Breakout trading is one of the most popular forms of trading in financial markets. Combined with solid risk management, it’s a simple strategy that allows an investor to generate potential life-changing returns.
Breakout traders look for periods of consolidation and points of support and resistance. Then, when the stock price breaks out of that consolidation or support/resistance, the breakout trader pounces.
In this article, we’ll show you how to spot high momentum stocks before they breakout. We’ll also show you how to trade them once they break, as well as how to manage risk during the trade. By the end of this article, you’ll have a better understanding of breakout trading, spotting high momentum stocks before the breakout, and risk management principles to protect your capital.
Let’s get after it!
What Is A Stock Breakout?
Put simply; a stock breakout is when the price of a stock breaks through a point of consolidation or congestion on the price charts. For example, say stock XYZ has traded up to $10/share three separate times in the last few weeks. Yet, for some reason, the stock can’t break past $10. That’s called resistance—the price which the stock failed to break through after multiple attempts.
Let’s use Noodles & Co. (NDLS) as a visual example (see below):
You can see the stock’s tried to break above the $8.88 price point almost ten times! That’s some severe resistance. But when it does, notice it practically immediately trades into new high ground.
Understanding what a stock breakout looks like on a price chart allows us to spot potential breakouts as they happen!
How To Identify A Breakout When It Happens
In general, the stock market is efficient most of the time. However, there are periods when buyers outweigh sellers and sellers outweigh buyers. Stocks move on supply and demand. The more people want a stock, the higher its price. The more people want to sell a stock (i.e., don’t want it), the lower its price.
Thanks to price charts, we can easily spot these supply/demand dislocations in real-time! Let’s use another example from Akoustis Technologies (AKTS):
Like NDLS before, we can see the period where sellers outweigh buyers at ~$9.25/share. Again, we call that price resistance. But notice what happens in mid-December. See that big, white breakout bar? That’s when buyers outweigh sellers, and we have a shift in the supply/demand equation.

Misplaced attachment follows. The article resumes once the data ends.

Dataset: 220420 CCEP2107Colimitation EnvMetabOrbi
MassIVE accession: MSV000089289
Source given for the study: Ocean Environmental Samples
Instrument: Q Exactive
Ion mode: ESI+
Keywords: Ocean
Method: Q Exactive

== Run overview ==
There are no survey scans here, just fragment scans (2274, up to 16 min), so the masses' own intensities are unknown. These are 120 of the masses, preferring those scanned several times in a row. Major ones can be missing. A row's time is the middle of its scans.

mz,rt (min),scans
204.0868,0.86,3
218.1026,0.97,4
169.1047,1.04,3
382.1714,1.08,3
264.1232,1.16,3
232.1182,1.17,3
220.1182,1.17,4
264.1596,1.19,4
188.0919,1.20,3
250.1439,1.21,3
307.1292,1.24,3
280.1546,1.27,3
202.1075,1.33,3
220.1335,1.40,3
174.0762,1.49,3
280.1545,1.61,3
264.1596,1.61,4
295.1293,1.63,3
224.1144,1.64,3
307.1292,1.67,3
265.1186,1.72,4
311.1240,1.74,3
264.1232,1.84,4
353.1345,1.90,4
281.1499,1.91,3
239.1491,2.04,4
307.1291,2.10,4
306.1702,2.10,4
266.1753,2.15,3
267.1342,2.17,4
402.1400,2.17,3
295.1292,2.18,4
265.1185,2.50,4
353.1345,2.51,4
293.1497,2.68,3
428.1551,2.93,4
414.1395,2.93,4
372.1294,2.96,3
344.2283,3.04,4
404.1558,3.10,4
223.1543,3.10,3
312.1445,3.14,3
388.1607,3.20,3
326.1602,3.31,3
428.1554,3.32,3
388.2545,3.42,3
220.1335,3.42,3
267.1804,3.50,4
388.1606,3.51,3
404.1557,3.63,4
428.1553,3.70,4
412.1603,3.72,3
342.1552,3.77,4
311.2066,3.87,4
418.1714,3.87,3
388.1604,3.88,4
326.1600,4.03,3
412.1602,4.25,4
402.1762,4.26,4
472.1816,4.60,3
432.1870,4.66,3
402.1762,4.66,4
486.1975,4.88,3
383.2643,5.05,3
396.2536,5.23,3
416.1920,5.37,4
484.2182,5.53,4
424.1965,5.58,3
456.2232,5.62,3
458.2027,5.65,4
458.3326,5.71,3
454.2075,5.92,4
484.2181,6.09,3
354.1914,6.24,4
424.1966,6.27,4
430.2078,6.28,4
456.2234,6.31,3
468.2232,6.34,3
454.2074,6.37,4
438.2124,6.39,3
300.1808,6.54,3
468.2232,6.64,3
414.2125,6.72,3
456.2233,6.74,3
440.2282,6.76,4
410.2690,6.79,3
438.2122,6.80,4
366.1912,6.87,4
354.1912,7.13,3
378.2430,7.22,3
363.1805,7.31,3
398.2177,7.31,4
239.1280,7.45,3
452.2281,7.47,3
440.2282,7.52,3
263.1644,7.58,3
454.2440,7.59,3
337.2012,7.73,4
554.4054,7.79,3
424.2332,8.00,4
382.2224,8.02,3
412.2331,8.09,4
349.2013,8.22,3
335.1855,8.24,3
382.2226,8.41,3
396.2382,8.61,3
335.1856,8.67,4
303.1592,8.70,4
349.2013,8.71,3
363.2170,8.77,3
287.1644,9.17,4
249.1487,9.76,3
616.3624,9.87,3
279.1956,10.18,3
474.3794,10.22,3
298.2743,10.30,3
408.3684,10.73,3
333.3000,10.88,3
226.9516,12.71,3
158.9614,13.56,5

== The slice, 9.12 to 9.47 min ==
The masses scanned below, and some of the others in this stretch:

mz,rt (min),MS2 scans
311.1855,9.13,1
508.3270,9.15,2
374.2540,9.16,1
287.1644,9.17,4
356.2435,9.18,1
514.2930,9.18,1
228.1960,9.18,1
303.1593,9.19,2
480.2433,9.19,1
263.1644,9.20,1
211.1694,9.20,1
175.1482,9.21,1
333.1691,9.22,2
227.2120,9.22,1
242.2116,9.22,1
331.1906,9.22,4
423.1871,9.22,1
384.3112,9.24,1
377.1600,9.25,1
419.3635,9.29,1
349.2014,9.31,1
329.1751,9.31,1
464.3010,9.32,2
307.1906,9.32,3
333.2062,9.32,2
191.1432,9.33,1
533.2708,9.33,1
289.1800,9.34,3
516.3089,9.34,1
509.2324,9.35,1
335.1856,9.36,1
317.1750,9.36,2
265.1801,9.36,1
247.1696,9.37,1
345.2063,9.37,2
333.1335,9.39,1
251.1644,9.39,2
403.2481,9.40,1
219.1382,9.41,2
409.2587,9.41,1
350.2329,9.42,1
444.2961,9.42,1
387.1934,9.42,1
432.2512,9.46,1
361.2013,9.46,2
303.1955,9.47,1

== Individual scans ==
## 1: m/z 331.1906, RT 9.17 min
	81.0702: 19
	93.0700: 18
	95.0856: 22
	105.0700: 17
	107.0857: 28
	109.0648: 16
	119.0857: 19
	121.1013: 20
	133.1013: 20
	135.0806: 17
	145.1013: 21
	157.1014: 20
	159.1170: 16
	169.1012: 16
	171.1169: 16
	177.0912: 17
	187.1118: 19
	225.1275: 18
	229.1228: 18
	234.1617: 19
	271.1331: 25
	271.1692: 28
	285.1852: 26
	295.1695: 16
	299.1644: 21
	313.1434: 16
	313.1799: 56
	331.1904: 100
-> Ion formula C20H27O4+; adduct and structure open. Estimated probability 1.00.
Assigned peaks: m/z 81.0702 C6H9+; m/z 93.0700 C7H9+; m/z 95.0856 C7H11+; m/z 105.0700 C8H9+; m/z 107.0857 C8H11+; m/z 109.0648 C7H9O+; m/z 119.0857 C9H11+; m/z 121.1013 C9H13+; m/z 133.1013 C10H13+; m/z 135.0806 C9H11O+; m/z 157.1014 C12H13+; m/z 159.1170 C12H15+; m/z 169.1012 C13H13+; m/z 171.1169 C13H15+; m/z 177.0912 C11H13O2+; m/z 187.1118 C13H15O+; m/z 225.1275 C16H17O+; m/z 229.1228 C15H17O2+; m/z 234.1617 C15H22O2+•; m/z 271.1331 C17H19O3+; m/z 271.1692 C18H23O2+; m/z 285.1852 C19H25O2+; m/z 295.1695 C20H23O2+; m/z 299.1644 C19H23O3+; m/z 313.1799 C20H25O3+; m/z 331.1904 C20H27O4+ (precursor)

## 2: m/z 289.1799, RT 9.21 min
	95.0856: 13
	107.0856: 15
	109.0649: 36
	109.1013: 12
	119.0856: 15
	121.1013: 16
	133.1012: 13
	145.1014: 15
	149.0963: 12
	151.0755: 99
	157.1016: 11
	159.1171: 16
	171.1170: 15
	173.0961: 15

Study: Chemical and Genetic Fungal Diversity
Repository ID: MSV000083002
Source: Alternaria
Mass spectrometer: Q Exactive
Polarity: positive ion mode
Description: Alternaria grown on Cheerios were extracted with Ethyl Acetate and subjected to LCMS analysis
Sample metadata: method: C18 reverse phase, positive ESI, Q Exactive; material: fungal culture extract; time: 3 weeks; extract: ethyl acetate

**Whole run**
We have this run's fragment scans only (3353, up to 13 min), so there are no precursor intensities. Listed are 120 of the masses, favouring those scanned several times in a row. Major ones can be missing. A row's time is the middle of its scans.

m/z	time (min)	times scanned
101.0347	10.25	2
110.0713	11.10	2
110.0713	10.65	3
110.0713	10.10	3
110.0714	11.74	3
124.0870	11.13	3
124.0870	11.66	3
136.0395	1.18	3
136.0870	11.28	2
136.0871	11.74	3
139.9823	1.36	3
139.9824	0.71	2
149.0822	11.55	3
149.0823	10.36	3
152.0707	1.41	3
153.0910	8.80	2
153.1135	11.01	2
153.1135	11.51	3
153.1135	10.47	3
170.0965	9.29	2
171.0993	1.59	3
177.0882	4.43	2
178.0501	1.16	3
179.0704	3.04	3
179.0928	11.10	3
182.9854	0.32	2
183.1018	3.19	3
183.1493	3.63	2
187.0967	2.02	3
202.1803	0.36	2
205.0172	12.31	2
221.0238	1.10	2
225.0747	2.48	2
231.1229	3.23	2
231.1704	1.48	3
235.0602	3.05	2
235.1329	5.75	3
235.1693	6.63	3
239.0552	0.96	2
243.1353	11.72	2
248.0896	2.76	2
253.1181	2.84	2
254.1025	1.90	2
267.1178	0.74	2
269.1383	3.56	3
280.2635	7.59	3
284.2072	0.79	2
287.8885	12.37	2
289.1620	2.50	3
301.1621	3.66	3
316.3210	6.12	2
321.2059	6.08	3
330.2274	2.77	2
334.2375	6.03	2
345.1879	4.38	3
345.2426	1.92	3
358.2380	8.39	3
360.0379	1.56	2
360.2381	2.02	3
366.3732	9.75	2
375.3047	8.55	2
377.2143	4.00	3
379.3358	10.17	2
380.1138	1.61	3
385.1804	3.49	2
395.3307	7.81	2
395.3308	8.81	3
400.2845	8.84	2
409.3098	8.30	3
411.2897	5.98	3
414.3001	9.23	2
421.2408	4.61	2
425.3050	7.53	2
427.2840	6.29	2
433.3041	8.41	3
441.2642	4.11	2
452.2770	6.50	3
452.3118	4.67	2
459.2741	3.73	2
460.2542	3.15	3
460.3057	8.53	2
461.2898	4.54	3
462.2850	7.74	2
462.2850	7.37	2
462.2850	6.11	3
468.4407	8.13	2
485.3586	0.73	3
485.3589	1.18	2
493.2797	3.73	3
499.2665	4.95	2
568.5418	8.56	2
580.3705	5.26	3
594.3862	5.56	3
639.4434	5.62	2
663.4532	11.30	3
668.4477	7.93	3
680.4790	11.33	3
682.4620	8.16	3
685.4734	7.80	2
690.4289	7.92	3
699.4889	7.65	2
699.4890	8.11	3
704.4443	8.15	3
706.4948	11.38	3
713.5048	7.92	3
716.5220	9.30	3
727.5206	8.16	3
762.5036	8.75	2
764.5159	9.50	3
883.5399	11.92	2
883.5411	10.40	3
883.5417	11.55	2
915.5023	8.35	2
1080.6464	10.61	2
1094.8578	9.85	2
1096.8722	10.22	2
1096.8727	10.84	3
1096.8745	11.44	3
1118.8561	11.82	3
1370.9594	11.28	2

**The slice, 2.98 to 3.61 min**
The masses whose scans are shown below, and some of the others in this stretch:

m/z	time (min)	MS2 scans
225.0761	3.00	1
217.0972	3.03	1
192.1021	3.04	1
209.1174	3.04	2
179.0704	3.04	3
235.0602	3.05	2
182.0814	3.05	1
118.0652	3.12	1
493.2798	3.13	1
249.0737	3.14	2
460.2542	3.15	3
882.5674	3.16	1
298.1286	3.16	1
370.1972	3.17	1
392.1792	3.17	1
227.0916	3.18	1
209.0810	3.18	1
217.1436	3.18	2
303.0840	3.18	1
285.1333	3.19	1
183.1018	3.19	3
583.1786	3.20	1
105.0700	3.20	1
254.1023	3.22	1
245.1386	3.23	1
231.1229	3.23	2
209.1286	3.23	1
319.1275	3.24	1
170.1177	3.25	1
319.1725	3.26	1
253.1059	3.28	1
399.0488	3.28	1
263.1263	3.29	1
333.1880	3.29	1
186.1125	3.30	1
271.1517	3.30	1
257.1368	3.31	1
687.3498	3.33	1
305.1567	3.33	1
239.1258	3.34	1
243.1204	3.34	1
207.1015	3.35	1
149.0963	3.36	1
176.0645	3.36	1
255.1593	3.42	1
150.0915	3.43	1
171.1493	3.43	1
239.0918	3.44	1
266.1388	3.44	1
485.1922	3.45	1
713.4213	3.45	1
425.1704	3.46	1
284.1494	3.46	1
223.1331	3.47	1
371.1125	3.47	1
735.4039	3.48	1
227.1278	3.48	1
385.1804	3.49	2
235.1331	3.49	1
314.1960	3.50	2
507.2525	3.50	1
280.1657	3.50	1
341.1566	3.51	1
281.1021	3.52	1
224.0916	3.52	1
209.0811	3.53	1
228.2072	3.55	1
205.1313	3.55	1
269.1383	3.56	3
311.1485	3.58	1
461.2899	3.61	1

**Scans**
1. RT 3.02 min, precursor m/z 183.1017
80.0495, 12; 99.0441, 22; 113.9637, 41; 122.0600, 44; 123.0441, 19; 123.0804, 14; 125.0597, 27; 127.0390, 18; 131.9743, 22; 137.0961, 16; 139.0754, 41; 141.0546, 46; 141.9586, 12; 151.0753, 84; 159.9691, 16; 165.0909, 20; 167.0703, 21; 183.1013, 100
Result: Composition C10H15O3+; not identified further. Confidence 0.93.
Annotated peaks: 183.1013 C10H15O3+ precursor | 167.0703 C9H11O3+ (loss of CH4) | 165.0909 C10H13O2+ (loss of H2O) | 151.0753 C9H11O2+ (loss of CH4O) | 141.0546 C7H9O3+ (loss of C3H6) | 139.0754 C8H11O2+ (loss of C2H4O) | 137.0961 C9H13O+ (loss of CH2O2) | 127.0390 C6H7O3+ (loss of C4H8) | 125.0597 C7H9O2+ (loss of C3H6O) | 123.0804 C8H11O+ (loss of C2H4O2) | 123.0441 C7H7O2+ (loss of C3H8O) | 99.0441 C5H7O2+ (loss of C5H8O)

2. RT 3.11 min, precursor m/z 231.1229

At that moment, there are more buyers than sellers, which drives the stock price higher. The stock rocketed from $10/share to >$18/share in a few short weeks.
That’s how we identify a breakout when it happens: we look for a level of resistance and wait for the stock price to break through that resistance with strength.
Now you’re probably wondering, “how can I tell if a stock is breaking out on strength or not?” Excellent question. The way we determine, that is through volume.
A stock’s volume is the average frequency at which people trade the stock. Think of it like going to the grocery store. If you buy two bags of bagels every week, your average volume for “trading” bagels is ~2 bags.
Now, what if your grocery store released a brand new bagel flavor that you’re dying to try? You rush to the store and buy six bags of unique taste. Those six bags are a spike in volume. Stocks work the same way.
If a stock trades typically 100K shares daily, then on a breakout day exchanges 1M shares, it’s breaking out on strength.
How To Manage A Breakout Trade
Alright, you found resistance, waited for a breakout, and placed your buy order on substantial above-average volume. Now you have to manage the trade.
Breakout trading is about managing risk and losing the least amount of money possible. To do this, you should place a stop-loss order at the low of the previous day’s close. The last day’s close usually coincides with the candle right before the breakout.
Never risk more than 1% of your capital on a given trade. A 1% loss rule allows you to take many losing trades and still come out ahead.
Most importantly, once you place your stop-loss, the only direction you can move it is in favor of your trade. Never carry your stop-loss lower because you’re afraid of exiting for a loss. Take the loss and try again.
Breakout Trading: Other Considerations
Before you start trading breakouts, there are a few things you should know. First, the best breakouts are ones that break into new highs (all time, 52-week, etc.). These stocks have no selling pressure from buyers at previously higher prices.
Second, ensure that the general stock market is in an uptrend before buying upside breakout trades. You want the rising tide to lift all ships, including your stocks. Buying breakouts while the market is in a downtrend leads to frequent losses and failed breakouts.
Finally, don’t get greedy and stay patient with your process. You will suffer drawdowns — periods when you have a streak of losing trades. A drawdown is a natural function of a breakout trading system. Don’t fear losses, respect losses. Learn from them. Remember, if you risk a 1% max on any one trade, you need 100 consecutive losing trades to destroy capital. Focus on the process.